Moore's Law - the Z-dimension: A Decade Later - 2009

By Sergey Savastiouk

Almost 10 years ago (January 2000) I wrote an article for SST titled "Moore's Law -- the Z-dimension". The call was to shift focus towards Moore's Law in the z-dimension and then invest in affordable, vertical miniaturization and integration, rather than continue to invest in further feature size reduction. A new term -- through silicon vias (TSVs) -- was first introduced in that article and is now commonly used. Then, the expectation was that the acceptance of TSV technology would be faster than what has since happened. Drawing parallels with the history of flip chip technology may explain why it's happening slowly.

Analyzing the history of flip chip technology may predict the future of TSVs. Taking into account the advances made in semiconductor equipment, as well as the size of the market and number of players, the time line may be shorter, but the steps to reach the goal will be the same. There are five steps to be analyzed: feasibility, niche applications, reliability, cost reduction, and high-volume production.

Feasibility Decade

IBM developed flip chip for ultra-performance mainframe processors in the 1960s. The main purpose was to improve performance of high-end computing systems. In 1965, IBM introduced its flip chip process called controlled collapse chip connection, or C4. The next question asked was whether low cost organic substrates, like FR4, with relatively high CTE's, could be used for flip chip, which provides significant performance benefits. It seems that the 90s were the TSV feasibility decade, because many companies filed TSV patent applications and started exploring its performance benefits for 3-D applications. The motivation was to achieve greater packaging densities with increased demand for greater bandwidth and power consumption as well as improved electrical interconnects. The question here is whether low-cost thin silicon wafers with TSVs be attached to other low-cost organic substrates and/or silicon wafers to provides significant performance benefits.

Niche Decade

In the 1970s, the flip chip solder bumped chip attach process was taken up by Delco Electronics, and has since become very common in automotive applications. Others dedicated their investments to other niche applications. The 2000s may be called the TSV niche decade. Companies started delivering wafers with TSVs for some niche applications, such as MEMS, RF, CMOS image sensors, and began collecting reliability data.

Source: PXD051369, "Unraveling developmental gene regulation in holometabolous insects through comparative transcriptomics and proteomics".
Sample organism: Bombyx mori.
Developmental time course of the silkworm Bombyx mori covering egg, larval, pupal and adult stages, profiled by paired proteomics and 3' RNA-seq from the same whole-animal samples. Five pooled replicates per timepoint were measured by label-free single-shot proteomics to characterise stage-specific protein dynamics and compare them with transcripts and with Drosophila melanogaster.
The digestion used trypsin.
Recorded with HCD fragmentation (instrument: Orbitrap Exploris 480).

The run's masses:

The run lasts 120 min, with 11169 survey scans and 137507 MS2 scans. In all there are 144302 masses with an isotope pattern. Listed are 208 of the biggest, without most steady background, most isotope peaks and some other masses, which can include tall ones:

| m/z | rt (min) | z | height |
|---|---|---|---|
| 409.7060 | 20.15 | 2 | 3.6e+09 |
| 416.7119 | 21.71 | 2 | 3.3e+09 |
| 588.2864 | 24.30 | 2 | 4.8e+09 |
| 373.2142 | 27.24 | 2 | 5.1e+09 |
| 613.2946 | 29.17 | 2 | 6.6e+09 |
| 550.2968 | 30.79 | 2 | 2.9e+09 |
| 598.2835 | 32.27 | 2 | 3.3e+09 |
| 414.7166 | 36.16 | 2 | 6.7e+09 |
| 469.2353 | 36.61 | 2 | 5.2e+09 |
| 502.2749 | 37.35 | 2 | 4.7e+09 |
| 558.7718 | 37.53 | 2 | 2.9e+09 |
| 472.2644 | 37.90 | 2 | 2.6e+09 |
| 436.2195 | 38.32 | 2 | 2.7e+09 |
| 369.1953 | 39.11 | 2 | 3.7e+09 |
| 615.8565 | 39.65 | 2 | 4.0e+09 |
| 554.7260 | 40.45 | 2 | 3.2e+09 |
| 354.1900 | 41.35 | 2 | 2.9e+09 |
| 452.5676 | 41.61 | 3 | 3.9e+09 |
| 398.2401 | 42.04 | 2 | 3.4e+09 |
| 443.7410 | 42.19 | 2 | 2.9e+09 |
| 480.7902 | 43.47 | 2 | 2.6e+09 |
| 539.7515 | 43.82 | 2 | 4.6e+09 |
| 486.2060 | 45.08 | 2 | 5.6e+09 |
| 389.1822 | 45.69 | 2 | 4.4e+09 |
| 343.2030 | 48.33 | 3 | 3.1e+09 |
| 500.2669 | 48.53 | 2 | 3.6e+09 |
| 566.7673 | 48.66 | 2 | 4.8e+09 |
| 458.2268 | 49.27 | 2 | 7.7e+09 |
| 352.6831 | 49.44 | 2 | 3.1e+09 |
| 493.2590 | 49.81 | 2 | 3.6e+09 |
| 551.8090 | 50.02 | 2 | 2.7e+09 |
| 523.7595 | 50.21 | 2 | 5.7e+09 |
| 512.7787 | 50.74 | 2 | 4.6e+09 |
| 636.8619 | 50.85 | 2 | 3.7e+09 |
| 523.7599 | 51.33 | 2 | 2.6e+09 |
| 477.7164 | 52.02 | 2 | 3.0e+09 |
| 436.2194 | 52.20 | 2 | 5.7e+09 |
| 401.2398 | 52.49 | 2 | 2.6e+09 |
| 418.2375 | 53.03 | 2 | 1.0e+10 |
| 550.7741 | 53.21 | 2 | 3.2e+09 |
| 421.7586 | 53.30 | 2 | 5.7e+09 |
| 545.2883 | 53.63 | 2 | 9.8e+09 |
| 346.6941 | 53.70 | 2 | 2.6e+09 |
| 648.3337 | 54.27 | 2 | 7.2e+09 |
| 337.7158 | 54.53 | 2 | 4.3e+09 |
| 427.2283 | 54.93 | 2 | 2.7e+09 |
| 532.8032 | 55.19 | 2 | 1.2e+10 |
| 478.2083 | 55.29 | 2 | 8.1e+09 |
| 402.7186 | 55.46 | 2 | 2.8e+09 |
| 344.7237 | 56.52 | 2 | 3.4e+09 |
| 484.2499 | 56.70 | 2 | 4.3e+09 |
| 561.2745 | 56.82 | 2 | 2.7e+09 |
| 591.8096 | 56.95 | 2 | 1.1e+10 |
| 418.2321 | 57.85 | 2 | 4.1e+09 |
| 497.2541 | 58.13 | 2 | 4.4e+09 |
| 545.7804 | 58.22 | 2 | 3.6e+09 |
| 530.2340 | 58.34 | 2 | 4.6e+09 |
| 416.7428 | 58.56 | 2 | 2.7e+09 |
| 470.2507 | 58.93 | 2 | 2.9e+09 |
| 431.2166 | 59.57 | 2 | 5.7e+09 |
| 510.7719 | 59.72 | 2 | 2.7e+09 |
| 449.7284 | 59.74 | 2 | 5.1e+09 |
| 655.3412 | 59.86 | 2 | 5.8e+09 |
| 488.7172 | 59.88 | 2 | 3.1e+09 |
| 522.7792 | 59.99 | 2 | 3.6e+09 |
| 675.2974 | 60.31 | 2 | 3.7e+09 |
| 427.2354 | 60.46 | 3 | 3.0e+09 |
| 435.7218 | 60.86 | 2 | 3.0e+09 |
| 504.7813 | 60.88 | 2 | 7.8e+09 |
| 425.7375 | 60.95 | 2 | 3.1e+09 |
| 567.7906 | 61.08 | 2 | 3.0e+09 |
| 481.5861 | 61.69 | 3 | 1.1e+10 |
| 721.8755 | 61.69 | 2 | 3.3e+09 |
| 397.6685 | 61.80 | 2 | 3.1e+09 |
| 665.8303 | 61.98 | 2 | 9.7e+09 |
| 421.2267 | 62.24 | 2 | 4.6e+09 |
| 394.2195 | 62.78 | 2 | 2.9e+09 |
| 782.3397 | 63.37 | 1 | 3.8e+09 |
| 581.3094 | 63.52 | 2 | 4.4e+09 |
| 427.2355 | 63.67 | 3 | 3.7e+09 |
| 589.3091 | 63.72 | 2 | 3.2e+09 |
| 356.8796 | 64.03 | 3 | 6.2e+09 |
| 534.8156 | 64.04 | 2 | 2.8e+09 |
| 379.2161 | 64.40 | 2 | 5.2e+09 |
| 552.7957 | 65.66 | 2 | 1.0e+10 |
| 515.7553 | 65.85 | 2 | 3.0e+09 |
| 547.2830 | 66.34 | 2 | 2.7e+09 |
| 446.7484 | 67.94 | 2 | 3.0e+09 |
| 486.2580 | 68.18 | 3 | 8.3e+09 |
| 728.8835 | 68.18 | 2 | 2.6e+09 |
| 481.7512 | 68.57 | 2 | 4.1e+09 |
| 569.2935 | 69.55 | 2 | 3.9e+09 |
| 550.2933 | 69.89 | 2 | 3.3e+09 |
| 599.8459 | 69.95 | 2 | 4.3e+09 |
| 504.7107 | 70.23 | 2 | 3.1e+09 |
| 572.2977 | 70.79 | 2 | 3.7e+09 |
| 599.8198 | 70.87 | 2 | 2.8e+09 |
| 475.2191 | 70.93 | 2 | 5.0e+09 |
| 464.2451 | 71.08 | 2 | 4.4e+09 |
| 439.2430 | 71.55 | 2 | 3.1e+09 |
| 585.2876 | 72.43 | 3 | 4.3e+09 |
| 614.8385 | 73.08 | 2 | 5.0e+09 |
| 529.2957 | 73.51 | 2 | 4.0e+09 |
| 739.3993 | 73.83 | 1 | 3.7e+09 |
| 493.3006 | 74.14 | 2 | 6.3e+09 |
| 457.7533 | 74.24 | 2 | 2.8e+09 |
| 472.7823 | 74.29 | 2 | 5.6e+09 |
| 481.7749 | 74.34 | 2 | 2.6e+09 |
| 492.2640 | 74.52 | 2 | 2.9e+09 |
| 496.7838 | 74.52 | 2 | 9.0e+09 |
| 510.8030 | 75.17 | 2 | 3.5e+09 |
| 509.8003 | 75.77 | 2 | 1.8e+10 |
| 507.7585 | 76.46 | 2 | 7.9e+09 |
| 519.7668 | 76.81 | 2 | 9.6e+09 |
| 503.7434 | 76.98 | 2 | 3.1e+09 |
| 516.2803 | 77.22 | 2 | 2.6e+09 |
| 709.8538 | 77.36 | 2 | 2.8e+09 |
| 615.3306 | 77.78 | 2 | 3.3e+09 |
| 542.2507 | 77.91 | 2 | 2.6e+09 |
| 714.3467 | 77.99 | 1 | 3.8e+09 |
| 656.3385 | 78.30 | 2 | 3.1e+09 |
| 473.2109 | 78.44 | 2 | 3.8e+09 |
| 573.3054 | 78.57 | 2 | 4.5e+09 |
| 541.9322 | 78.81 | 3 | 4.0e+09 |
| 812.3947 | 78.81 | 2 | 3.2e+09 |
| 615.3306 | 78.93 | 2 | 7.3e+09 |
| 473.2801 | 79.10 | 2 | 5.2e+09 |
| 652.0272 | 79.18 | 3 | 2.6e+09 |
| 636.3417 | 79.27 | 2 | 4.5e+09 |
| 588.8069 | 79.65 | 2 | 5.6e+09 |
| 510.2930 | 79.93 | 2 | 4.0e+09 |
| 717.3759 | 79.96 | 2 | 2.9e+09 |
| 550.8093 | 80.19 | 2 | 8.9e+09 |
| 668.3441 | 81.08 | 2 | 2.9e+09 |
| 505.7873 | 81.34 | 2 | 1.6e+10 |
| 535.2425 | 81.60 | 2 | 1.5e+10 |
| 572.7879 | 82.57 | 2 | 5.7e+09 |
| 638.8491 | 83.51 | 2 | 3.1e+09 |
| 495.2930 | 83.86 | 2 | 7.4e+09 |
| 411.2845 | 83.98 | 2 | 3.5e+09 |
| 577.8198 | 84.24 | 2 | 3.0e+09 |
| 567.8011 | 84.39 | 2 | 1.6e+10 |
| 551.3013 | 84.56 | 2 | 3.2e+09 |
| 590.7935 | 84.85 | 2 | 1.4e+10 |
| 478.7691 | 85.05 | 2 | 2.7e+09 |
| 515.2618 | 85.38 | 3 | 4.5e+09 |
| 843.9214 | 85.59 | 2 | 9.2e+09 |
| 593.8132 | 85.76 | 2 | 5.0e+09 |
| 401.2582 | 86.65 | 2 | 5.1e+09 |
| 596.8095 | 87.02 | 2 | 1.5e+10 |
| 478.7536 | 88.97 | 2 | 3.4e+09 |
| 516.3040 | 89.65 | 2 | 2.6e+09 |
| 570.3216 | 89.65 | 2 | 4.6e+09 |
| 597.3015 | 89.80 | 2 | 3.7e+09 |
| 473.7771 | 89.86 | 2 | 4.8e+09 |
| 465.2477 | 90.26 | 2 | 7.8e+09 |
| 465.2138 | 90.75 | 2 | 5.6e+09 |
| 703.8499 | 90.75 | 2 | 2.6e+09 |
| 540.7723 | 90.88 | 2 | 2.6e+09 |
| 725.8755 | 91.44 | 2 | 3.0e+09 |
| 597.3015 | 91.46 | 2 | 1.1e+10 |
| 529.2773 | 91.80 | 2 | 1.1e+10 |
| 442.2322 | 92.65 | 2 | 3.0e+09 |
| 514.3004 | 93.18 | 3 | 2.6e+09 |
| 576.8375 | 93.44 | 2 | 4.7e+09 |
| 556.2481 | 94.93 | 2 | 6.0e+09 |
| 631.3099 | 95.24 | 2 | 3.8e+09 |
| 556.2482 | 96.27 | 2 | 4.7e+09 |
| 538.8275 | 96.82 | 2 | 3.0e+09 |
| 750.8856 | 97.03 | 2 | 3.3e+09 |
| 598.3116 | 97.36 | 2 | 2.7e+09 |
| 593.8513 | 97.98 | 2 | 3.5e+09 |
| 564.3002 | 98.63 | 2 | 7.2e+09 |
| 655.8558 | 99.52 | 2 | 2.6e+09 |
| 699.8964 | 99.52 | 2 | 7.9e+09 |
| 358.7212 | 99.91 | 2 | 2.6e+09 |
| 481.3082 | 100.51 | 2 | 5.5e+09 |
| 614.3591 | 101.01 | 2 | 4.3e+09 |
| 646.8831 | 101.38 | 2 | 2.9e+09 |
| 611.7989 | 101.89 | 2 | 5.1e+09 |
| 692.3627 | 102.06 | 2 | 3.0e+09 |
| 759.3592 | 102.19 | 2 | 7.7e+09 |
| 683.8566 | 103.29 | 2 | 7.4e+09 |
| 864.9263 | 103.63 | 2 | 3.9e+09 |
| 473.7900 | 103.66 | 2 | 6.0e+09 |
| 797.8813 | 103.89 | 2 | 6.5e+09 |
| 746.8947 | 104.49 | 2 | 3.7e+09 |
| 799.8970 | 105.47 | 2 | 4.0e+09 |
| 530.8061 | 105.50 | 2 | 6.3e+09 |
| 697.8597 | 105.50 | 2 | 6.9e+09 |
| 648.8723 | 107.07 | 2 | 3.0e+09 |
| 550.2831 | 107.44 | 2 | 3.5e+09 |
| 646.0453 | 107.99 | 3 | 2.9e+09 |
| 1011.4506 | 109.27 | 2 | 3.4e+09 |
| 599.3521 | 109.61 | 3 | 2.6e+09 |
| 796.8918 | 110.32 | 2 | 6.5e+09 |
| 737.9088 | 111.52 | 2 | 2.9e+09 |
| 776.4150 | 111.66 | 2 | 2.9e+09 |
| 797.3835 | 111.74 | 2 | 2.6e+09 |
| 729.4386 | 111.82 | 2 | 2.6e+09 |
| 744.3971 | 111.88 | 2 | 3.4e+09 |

Reliability Decade

In the early 1980s, Hewlett Packard Laboratories was also involved in the R&D and reliability studies of flip chip solder bumping and eventually released the technology in high-end server processors in the 1990s. I think the reliability decade of TSVs has just started, as some companies and universities are now presenting TSV reliability data. This reliability "decade" may be compressed into 3-5 years, but in this economic environment it may take longer. It is clear that there is a lack of TSV reliability data and very few companies have done sufficient studies. ALLVIA has collected enough reliability data required for development of new products.

Cost-Reduction Decade

Flip chip technology became commercially available for microprocessors in the 1990s. By the early 1990s, Intel adopted flip chip technology; its focus was R&D of solder-bumped underfilled silicon on polymer substrate technology to bring the cost to an acceptable level. The question is how long the TSV cost reduction period will take. Maybe, again, everyone will wait for a big company to drive TSV to acceptable high-volume costs. Perhaps several vertically integrated companies that appreciate TSV performance benefits will invest enough to develop cost-effective solutions. The cost issue remains the main obstacle for high volume production.

High-Volume Production Decade

A growing percentage of cell phones, PDAs, and high-speed microprocessors are assembled with flip chip technology today. If the reliability and cost reduction decades can be shortened to 3-5 years each, then high-volume production using TSVs could happen in 6-10 years, i.e., 2015-2020. If not, then high-volume production will start after 2020.

>Contact Sergey Savastiouk, PhD, CEO, ALLVIA, Inc., 657 N. Pastoria Ave., Sunnyvale, CA 94085 USA; ph.: 408-720-3333; savastiouk@allvia.com.